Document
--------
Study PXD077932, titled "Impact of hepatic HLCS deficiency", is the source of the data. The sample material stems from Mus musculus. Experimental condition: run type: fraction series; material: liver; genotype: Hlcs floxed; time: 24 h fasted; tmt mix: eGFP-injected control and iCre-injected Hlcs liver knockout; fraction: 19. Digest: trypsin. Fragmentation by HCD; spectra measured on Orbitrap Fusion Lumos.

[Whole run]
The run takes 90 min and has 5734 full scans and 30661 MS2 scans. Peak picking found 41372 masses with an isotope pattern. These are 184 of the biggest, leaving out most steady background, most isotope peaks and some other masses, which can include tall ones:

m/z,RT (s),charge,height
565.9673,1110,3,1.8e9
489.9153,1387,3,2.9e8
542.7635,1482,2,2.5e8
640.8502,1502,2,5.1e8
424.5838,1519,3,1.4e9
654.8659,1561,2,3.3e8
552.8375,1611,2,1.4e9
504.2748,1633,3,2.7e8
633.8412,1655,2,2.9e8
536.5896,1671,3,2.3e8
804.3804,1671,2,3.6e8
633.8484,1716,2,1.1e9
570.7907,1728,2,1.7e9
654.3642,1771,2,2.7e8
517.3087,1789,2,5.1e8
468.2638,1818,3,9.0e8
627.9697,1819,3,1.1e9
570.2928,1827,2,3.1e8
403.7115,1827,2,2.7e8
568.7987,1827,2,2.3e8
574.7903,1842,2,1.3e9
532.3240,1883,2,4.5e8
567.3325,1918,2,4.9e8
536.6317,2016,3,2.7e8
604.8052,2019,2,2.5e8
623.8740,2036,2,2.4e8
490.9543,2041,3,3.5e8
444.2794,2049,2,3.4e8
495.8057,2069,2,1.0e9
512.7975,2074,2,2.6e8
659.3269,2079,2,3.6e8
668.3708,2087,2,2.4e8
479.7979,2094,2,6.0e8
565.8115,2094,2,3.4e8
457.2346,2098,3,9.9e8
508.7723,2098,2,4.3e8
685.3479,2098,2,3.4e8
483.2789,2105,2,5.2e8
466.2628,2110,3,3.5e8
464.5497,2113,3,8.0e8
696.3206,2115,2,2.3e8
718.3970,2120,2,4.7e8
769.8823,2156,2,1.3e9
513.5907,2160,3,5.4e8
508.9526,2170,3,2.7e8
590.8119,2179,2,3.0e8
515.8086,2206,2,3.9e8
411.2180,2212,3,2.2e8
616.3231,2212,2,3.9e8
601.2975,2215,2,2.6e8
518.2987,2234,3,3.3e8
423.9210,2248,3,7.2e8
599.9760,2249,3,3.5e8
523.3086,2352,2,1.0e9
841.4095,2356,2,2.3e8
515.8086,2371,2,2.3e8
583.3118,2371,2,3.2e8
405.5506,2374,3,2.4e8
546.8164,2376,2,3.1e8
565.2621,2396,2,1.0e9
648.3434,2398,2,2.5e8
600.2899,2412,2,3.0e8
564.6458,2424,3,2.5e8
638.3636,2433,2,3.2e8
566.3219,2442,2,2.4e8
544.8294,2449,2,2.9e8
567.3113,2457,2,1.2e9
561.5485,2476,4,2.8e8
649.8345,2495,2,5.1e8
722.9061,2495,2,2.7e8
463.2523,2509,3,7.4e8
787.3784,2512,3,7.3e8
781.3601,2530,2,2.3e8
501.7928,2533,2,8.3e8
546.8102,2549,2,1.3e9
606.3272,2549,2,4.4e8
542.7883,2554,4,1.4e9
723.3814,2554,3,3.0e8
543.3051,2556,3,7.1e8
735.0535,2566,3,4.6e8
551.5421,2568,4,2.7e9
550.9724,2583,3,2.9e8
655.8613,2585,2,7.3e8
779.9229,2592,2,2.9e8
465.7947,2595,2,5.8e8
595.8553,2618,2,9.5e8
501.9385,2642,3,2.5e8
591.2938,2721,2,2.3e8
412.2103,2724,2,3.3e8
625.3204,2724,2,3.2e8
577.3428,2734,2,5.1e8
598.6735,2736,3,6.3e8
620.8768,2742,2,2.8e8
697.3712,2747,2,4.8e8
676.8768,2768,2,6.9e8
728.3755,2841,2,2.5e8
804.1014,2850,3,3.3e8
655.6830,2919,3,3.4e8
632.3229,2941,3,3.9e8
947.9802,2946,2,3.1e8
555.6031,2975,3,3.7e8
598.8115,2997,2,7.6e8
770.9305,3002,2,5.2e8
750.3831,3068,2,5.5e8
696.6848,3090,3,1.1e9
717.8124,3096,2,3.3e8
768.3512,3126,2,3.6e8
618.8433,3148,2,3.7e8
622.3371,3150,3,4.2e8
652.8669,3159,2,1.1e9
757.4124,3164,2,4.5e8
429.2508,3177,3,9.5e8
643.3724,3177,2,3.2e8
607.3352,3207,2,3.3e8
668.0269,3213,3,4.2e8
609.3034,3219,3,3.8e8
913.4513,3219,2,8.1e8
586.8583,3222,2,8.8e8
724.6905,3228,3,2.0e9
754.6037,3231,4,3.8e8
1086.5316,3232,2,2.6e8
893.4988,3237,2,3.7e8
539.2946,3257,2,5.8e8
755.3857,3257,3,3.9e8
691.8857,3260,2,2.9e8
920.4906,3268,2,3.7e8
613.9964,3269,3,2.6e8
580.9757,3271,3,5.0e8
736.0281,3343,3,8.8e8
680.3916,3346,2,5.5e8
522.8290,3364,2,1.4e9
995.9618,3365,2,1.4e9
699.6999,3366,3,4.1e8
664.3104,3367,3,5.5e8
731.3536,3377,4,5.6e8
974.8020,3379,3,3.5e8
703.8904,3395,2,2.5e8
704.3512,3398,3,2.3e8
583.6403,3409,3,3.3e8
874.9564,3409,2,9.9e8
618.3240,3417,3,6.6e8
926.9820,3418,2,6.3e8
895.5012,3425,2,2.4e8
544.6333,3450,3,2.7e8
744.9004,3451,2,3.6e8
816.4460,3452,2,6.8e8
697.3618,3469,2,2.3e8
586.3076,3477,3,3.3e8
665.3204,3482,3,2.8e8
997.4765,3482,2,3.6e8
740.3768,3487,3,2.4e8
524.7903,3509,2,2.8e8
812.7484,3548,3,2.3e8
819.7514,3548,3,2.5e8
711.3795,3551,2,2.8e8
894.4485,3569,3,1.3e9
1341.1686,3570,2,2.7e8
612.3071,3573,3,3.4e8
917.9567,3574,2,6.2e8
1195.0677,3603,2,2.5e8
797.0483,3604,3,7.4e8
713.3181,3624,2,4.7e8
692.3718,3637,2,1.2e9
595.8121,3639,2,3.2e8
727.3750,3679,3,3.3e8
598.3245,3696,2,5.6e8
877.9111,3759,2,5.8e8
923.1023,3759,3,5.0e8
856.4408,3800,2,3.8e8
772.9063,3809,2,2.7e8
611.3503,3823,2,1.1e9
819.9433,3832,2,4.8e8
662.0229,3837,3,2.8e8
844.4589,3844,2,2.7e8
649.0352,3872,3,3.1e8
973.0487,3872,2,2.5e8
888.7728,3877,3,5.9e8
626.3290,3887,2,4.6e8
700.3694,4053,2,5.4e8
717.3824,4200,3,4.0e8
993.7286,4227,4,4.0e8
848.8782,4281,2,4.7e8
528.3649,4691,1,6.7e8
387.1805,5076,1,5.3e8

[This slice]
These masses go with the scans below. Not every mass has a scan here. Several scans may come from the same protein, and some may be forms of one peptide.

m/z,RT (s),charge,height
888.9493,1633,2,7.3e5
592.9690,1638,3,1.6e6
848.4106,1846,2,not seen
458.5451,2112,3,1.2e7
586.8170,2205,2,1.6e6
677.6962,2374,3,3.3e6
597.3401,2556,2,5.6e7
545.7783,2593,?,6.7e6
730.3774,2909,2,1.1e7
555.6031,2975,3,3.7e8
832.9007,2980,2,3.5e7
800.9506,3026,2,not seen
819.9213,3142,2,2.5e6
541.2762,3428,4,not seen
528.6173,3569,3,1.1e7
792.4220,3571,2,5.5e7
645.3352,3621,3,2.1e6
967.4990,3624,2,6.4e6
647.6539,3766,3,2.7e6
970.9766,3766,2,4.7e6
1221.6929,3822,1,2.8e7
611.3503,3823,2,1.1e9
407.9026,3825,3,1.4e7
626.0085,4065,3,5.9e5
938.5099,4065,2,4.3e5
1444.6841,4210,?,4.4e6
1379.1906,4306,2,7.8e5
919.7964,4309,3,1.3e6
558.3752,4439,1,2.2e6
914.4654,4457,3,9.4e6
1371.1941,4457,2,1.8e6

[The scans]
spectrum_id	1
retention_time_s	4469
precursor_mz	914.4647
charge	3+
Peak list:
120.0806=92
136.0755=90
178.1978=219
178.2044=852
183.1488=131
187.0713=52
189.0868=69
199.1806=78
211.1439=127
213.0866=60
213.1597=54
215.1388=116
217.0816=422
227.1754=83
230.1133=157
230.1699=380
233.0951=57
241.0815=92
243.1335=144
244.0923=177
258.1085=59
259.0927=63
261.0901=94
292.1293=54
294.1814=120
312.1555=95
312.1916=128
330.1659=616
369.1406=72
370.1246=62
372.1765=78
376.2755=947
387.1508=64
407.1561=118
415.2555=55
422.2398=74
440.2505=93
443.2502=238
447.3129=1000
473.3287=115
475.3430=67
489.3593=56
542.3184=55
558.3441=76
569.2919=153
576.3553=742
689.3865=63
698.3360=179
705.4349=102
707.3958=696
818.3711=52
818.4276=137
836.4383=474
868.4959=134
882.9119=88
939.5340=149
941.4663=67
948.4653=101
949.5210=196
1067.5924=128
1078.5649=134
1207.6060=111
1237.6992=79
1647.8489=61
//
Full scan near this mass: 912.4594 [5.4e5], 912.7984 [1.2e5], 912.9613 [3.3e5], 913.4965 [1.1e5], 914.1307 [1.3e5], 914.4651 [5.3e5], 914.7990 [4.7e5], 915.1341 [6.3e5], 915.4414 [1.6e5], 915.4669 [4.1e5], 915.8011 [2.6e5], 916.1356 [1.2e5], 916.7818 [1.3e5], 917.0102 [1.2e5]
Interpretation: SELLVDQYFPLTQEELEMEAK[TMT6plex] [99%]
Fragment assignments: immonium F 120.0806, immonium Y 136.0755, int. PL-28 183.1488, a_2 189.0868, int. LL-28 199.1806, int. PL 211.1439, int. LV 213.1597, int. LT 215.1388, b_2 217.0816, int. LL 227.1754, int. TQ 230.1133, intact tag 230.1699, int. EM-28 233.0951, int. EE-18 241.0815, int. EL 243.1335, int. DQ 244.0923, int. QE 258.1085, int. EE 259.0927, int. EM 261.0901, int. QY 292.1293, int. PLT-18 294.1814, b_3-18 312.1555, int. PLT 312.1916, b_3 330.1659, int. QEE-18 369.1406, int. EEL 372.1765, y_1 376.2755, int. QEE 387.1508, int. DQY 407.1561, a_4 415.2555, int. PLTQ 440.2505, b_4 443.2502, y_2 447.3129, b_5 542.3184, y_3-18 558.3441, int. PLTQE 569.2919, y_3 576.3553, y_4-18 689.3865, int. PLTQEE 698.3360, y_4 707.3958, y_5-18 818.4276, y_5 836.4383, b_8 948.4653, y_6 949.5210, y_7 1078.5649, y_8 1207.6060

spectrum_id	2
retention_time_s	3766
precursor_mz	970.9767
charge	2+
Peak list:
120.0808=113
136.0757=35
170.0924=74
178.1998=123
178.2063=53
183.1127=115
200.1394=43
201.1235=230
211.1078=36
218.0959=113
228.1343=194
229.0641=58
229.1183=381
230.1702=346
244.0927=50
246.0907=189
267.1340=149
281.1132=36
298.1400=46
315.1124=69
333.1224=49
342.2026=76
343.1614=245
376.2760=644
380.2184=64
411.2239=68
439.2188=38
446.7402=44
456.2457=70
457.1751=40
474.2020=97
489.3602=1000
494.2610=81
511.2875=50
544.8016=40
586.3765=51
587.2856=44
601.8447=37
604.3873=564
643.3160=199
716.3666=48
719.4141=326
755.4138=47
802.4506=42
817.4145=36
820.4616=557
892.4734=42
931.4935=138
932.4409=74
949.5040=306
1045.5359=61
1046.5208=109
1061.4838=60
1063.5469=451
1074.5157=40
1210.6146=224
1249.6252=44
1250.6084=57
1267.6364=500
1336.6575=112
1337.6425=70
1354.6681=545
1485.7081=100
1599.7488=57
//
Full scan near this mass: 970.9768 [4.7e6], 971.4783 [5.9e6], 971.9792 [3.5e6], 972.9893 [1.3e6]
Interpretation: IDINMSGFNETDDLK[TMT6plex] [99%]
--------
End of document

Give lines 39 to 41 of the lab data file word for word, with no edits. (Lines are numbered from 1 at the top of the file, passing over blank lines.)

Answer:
457.2346,2098,3,9.9e8
508.7723,2098,2,4.3e8
685.3479,2098,2,3.4e8